At death’s door, what do people leave behind and what do people take with them? The Dramat’s latest play, “Everybody,” seeks to answer this question while celebrating the theatricality of life in a fusion of comedy and chaos.  

“Everybody,” a play by Branden Jacobs-Jenkins, is being staged from Feb. 23 to 26 at the University Theatre on York Street. The play, directed by Garrett Allen DRA ’24 and produced by Peter Li ’24, explores what happens at the end of one’s life. 

“The show reminds us that what we have in the end is love,” actor Sam Ahn ’24 said. “Because it is cheesy, we just discount it sometimes, and don’t necessarily live up to that cliché. But it is a good reminder, especially at Yale, where it is very ‘go-go-go’ and everyone is always trying to get to the next thing and do as much as possible. The show has got me thinking about how I want to best spend my time here — what will I remember, what will go with me.”

The show begins with five characters initially referred to as “Somebodies.” God, a character in the play, decides that the character Everybody must die, so they send Death, one of their employees, to notify them of their impending doom. The Somebodies plead with Death to be allowed to die alongside Everybody. 

It is at this point that a lottery occurs. Through a randomized drawing conducted onstage each night, the five Somebodies’ roles are assigned to the actors, with one actor randomly selected for the role of Everybody and the others assigned to play the four other Somebodies: Kinship, Friendship, Cousinship and Stuff. The character Everybody attempts to convince the latter four characters to die with them.

“The lottery is a direct representation of the randomness of chance, of living, of death,” Allen said. “At the same time, it’s a way of getting us as an audience to empathize with the people on stage. Since they are people just like us, the idea of them being randomly chosen and having to go through this experience is just like us being chosen for anything.”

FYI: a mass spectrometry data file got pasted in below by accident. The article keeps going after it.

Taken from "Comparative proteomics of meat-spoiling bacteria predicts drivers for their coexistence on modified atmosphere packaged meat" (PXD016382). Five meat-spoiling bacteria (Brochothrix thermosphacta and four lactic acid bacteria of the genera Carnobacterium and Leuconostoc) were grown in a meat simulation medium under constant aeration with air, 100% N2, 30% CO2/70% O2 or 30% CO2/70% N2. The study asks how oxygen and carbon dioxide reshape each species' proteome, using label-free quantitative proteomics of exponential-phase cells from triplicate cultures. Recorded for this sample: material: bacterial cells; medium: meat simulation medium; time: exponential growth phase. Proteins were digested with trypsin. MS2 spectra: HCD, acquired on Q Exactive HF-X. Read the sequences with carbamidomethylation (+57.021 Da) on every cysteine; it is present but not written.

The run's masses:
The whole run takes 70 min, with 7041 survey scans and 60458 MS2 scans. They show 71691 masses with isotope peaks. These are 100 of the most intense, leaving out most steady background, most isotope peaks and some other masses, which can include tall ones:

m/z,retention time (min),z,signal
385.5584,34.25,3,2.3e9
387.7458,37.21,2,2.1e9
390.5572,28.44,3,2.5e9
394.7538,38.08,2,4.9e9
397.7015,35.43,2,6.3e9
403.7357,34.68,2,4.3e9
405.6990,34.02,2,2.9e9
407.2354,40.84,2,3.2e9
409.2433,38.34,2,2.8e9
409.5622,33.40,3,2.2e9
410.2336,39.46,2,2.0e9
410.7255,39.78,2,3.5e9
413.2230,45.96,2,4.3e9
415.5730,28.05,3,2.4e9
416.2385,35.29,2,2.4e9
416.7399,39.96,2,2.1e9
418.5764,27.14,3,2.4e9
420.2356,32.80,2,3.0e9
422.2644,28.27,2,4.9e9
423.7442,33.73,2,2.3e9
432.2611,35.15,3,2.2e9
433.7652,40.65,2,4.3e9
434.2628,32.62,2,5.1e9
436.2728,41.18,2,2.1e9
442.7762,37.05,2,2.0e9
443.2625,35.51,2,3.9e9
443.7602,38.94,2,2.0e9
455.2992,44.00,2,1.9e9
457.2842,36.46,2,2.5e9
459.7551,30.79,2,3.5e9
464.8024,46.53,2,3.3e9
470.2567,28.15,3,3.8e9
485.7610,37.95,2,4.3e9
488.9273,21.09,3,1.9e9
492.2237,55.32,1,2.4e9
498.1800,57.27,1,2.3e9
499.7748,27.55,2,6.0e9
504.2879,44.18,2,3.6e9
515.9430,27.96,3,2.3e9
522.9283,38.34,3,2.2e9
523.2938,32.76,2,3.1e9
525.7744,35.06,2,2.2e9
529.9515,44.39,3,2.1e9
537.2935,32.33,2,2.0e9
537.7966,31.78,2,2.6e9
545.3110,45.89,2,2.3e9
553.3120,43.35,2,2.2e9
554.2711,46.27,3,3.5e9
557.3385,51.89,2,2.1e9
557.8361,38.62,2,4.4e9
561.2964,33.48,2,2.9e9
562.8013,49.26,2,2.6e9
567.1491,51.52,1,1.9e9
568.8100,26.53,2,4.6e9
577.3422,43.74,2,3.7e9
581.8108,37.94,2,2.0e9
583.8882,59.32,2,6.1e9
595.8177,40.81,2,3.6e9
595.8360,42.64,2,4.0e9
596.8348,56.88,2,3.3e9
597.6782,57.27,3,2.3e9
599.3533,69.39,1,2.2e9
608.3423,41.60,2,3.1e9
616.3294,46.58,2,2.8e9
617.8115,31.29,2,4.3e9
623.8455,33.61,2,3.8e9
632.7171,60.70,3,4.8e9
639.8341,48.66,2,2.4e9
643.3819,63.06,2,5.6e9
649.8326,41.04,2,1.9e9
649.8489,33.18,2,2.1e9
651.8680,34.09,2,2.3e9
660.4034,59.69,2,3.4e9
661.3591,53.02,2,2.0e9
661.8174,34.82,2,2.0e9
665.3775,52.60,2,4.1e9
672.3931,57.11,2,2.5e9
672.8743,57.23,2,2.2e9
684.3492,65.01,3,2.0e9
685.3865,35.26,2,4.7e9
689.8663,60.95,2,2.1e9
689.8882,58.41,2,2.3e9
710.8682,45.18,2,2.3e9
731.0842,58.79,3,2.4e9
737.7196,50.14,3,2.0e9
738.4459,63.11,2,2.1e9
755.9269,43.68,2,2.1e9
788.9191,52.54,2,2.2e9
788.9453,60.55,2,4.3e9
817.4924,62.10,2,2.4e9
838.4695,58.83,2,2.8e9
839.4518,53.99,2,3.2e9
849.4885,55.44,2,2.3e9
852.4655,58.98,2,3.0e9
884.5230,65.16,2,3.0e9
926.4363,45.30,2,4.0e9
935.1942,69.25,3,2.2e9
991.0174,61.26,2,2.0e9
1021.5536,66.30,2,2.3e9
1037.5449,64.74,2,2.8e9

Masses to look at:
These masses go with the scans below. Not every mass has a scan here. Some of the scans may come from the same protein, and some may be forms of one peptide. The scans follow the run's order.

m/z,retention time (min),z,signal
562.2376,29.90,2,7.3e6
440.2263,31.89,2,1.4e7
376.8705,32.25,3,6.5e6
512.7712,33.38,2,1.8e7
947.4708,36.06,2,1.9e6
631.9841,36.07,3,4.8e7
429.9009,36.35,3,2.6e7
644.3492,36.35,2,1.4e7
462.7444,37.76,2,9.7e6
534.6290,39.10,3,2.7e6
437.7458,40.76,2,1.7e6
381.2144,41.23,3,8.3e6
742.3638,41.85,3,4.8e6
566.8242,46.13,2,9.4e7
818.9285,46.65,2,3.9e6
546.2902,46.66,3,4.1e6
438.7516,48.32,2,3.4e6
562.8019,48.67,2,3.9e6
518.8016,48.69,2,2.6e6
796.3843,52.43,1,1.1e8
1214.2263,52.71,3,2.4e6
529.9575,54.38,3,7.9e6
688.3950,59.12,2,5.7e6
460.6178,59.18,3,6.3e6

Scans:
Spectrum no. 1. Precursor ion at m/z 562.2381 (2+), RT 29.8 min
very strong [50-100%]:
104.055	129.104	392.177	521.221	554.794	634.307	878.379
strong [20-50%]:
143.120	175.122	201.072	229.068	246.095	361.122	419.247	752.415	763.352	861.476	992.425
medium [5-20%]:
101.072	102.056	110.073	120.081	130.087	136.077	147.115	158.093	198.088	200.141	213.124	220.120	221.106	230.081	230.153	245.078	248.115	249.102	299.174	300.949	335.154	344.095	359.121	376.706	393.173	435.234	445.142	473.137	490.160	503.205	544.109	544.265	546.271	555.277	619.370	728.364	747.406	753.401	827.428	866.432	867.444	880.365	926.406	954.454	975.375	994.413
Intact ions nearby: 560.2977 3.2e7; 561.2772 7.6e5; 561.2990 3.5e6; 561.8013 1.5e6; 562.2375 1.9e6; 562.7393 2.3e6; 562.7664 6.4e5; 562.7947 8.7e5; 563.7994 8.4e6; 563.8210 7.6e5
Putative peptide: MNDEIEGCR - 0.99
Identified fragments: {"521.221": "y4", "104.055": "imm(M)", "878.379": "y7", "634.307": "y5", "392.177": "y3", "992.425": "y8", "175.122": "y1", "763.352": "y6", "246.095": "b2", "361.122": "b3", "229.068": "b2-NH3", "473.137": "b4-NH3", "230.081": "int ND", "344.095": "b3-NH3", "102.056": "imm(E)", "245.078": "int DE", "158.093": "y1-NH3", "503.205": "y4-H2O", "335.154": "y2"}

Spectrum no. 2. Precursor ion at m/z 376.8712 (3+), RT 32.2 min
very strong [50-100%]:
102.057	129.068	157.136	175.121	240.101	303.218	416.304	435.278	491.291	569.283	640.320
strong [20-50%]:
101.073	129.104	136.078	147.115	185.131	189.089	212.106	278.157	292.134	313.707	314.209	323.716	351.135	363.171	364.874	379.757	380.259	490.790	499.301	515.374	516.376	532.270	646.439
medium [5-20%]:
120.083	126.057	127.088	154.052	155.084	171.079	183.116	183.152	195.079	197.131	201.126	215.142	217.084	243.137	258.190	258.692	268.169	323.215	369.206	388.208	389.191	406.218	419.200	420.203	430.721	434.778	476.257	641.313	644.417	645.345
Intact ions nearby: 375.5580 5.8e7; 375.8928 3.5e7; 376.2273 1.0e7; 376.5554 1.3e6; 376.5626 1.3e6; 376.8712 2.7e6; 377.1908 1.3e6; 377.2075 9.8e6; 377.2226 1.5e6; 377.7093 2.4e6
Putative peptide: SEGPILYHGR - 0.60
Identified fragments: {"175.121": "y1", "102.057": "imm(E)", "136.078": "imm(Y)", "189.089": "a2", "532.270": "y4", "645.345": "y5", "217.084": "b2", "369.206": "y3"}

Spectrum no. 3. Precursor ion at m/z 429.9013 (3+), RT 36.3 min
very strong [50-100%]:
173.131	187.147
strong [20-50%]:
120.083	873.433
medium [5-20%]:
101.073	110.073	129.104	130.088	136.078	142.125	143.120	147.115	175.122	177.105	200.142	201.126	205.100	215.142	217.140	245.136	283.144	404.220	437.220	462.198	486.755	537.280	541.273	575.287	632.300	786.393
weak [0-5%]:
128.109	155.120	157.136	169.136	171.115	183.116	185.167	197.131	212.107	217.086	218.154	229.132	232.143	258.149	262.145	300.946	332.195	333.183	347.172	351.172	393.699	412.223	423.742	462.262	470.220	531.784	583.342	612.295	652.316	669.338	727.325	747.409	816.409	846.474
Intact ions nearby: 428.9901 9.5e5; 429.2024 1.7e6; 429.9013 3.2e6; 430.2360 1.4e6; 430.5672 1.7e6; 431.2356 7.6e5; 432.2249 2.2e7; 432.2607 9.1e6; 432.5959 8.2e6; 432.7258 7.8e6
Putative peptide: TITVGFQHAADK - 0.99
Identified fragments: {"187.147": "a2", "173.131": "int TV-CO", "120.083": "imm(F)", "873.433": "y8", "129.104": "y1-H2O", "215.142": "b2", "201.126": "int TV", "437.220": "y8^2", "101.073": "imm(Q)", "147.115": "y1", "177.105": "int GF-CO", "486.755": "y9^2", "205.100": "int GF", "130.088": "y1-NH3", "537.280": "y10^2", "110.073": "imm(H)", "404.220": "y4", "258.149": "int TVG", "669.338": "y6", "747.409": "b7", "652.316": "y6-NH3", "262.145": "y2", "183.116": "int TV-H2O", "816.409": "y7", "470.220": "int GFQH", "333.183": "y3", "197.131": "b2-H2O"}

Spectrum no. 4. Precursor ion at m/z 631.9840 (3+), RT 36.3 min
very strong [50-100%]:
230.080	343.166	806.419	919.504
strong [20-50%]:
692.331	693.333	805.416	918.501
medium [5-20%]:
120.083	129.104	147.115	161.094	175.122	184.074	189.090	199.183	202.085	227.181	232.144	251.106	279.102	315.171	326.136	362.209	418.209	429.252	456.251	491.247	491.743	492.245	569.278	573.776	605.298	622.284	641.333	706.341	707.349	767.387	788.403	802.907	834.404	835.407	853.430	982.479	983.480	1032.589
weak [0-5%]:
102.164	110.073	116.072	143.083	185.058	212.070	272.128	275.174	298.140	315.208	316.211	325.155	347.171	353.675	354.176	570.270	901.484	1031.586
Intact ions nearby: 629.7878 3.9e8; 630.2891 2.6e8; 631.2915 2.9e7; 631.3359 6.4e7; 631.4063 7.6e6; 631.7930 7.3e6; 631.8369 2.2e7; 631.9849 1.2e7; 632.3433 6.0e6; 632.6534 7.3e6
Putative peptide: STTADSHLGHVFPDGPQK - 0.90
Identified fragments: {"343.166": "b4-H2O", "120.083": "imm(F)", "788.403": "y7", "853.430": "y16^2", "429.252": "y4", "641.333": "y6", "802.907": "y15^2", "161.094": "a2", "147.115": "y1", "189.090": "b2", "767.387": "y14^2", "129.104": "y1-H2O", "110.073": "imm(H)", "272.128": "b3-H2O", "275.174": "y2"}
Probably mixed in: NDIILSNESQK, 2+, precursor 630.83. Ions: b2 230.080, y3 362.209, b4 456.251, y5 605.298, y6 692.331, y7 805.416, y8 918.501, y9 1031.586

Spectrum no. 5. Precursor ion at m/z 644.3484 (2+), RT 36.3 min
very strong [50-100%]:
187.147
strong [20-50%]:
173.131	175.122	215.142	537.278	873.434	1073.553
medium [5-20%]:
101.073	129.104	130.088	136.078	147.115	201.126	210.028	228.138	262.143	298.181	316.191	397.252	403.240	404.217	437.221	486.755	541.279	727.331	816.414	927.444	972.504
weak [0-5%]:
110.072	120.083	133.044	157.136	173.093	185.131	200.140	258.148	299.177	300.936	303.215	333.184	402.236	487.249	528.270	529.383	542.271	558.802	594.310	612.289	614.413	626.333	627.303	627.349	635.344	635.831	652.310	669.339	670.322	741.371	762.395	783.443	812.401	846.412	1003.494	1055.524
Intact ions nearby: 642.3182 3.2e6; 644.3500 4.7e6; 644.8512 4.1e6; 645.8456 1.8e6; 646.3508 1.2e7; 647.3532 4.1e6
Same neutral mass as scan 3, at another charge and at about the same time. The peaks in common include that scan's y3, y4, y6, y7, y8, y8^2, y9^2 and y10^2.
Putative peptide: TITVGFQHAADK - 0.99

Each show features a different permutation of the five roles, meaning that there can be 120 different variations of the show — with a catch. Each night of the Dramat’s production, with permission from the playwright, the lottery is modified slightly to allow for every actor to play Everybody once. 

According to Allen, because each performance is unique, “Everybody” leans into the ephemerality of theater. The audience sees it and then it disappears, yet it continues existing within viewers’ “hearts and minds.”

According to Li, this is when the show really begins. Everybody travels around on stage to plead with the four characters. For example, Everybody goes to their family and friends, represented by Friendship and Kinship, carrying out conversations with these embodied abstract entities. The show seeks to be universal, even in the language of the script. One technique is usage of the word “slash,” which allows for broad representation of the abstract concepts applicable to any audience member. Li provided the following example spoken by Friendship: “But don’t you also want to cut back on screens slash caffeine slash alcohol slash gluten slash carbs slash red meat consumption slash media consumption?” 

“Whatever these concepts mean to anyone is up to one’s individual interpretation,” Li said. “The coolest thing about the show is that each actor brings such an individual take on these ideas of Friendship and Kinship, and et cetera. In that way, specificity also comes from the actors themselves.”